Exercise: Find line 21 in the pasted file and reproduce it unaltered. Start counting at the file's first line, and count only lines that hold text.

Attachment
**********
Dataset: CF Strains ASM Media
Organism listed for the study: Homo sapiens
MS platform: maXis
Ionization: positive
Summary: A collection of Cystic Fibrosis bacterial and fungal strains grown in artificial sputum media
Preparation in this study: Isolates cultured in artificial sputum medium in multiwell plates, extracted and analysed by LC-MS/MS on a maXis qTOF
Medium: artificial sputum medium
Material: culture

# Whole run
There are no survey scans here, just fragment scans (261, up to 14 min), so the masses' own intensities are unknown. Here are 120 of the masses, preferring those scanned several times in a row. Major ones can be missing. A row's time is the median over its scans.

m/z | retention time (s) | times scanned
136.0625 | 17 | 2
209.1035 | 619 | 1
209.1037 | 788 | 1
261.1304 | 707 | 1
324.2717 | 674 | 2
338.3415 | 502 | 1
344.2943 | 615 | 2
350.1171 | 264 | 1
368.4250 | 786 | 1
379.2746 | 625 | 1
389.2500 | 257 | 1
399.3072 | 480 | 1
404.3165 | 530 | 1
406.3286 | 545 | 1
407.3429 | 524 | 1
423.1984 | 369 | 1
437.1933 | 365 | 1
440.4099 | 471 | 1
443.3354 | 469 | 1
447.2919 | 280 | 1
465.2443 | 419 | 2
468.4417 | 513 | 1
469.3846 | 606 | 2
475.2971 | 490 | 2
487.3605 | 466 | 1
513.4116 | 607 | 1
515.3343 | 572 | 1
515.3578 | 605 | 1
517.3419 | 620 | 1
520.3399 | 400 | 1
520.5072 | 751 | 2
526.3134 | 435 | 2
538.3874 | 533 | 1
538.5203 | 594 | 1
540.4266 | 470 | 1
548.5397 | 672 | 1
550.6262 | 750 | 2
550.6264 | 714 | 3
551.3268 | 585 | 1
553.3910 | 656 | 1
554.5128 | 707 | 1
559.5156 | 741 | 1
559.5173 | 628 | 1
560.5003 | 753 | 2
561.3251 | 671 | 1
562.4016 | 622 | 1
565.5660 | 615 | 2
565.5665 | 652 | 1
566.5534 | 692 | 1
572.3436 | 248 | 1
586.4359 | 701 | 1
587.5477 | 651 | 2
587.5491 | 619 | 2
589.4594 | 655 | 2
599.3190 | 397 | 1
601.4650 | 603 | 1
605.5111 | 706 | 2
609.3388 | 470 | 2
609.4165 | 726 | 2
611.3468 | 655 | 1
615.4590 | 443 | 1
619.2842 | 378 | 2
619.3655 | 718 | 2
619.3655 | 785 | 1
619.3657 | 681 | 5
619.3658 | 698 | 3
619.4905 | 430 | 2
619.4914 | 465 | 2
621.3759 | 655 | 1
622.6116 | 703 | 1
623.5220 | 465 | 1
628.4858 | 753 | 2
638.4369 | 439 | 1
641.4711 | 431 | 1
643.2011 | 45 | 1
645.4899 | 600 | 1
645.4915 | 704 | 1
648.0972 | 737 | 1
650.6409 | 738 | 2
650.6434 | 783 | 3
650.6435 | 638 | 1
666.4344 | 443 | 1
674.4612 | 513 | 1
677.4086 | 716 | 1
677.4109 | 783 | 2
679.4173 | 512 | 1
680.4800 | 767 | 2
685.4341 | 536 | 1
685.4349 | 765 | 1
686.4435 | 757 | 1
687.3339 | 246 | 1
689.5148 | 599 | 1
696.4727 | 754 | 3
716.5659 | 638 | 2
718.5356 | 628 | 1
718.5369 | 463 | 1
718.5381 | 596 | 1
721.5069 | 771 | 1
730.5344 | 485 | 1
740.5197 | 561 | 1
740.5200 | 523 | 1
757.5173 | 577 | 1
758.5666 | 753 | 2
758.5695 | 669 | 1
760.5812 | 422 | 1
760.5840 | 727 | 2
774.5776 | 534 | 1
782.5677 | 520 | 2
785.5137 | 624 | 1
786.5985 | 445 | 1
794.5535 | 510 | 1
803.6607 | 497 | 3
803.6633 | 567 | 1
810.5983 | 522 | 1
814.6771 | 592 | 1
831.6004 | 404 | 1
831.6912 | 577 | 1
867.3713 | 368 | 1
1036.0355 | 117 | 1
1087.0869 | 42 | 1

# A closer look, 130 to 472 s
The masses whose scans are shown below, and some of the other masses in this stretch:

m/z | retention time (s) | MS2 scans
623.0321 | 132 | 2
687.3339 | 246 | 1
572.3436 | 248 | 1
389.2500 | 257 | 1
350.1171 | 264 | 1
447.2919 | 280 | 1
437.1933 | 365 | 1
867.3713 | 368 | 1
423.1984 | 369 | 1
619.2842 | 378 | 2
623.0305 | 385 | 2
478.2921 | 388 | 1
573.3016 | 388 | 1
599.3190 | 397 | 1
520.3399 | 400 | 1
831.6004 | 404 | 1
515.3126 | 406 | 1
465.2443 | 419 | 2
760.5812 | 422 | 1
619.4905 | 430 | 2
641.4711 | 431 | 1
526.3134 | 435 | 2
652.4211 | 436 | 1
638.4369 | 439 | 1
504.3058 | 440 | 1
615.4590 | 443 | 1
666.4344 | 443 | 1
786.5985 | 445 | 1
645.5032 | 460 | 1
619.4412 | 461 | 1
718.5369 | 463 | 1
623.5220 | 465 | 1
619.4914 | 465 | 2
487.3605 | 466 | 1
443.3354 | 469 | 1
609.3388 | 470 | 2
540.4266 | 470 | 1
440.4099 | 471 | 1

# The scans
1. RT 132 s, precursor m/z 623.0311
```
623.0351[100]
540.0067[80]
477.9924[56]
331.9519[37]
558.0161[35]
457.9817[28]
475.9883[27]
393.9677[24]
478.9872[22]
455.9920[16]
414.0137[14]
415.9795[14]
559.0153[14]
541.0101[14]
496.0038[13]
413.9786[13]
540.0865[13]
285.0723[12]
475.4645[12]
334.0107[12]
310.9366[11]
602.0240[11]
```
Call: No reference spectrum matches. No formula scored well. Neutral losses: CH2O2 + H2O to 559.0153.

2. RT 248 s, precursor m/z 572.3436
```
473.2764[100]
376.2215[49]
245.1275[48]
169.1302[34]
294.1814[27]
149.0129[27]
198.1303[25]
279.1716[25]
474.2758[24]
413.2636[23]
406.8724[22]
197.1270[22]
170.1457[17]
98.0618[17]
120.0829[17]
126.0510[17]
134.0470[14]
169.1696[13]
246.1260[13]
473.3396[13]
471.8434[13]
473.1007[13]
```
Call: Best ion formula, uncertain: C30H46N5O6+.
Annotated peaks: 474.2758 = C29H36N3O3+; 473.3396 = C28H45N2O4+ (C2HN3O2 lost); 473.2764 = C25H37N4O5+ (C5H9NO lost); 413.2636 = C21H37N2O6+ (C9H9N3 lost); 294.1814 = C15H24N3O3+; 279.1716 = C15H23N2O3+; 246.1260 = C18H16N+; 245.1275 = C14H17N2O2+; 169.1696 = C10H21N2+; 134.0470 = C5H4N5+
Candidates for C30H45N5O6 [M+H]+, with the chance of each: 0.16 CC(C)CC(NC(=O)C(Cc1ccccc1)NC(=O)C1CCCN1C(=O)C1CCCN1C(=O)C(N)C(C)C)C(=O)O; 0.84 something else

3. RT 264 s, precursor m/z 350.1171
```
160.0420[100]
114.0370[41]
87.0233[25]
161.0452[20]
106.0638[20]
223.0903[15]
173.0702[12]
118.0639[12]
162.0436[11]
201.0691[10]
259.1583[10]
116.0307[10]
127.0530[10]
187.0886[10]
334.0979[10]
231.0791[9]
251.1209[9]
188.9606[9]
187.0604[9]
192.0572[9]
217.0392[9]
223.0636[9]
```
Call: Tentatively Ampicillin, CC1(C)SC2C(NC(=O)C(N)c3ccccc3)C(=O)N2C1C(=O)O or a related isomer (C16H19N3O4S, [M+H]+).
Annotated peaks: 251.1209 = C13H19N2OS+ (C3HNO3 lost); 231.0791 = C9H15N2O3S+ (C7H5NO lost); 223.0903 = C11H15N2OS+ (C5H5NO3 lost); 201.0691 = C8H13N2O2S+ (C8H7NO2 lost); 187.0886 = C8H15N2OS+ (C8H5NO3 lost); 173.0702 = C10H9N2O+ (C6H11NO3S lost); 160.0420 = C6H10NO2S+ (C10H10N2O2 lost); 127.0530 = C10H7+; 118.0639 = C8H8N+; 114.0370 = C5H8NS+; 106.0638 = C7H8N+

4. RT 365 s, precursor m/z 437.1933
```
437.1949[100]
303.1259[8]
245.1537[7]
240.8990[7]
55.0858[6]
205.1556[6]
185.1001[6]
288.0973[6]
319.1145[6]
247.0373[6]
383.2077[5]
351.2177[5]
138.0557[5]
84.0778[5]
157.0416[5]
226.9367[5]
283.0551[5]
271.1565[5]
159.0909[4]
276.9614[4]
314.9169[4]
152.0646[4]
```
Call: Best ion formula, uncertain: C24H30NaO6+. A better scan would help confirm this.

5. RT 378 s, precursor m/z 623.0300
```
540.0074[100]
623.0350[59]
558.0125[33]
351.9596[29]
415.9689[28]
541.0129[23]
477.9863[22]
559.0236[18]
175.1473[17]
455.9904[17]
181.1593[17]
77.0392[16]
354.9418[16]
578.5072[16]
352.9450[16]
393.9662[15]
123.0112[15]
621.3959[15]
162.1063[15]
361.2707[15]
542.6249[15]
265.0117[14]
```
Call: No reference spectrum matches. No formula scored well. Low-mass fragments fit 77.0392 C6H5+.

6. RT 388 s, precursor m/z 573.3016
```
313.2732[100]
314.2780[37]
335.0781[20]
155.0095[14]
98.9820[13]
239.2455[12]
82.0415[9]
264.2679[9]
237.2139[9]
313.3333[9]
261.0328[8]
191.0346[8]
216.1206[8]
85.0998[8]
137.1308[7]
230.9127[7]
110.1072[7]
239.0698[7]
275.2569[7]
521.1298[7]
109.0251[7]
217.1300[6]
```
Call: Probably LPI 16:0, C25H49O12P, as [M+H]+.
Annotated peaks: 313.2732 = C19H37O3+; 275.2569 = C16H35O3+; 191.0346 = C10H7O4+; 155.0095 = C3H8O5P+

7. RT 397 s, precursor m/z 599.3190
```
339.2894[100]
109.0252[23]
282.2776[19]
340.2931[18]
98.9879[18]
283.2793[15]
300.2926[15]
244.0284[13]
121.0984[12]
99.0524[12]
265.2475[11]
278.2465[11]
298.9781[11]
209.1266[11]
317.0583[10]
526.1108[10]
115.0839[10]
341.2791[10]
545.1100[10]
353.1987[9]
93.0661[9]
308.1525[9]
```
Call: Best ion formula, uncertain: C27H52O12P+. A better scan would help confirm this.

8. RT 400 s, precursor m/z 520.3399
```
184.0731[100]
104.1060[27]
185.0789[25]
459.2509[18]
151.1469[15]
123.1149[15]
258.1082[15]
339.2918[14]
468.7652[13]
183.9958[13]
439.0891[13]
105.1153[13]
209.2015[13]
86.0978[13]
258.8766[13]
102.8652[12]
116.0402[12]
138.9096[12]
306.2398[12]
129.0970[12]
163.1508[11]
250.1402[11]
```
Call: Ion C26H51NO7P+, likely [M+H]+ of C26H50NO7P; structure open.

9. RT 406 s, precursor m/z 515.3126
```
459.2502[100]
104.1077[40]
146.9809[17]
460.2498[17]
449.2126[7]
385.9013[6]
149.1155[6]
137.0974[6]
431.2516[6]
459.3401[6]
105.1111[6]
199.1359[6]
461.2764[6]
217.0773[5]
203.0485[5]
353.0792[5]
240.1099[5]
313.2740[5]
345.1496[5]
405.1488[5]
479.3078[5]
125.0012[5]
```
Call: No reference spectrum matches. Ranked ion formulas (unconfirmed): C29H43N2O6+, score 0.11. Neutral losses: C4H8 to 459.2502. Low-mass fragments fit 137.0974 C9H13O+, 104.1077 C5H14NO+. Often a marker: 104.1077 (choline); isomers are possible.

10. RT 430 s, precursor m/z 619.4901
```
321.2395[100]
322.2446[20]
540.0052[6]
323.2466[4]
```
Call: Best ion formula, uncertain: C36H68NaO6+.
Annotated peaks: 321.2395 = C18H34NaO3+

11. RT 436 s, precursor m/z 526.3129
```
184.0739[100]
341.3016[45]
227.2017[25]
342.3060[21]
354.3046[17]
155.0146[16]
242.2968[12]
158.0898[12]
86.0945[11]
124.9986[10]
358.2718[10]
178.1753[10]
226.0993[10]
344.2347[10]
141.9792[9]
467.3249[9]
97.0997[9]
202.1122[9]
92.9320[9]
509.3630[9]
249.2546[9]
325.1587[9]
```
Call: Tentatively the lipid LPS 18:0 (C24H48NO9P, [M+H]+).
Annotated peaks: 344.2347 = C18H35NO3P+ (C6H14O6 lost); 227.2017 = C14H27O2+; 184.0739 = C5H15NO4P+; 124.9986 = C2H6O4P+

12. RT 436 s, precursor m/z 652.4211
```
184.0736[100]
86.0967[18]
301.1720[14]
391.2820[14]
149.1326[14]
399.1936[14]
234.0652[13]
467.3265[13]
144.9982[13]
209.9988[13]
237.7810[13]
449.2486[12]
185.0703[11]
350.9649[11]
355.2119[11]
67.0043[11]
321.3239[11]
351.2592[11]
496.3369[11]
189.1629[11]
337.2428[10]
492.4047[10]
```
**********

379.2746 | 625 | 1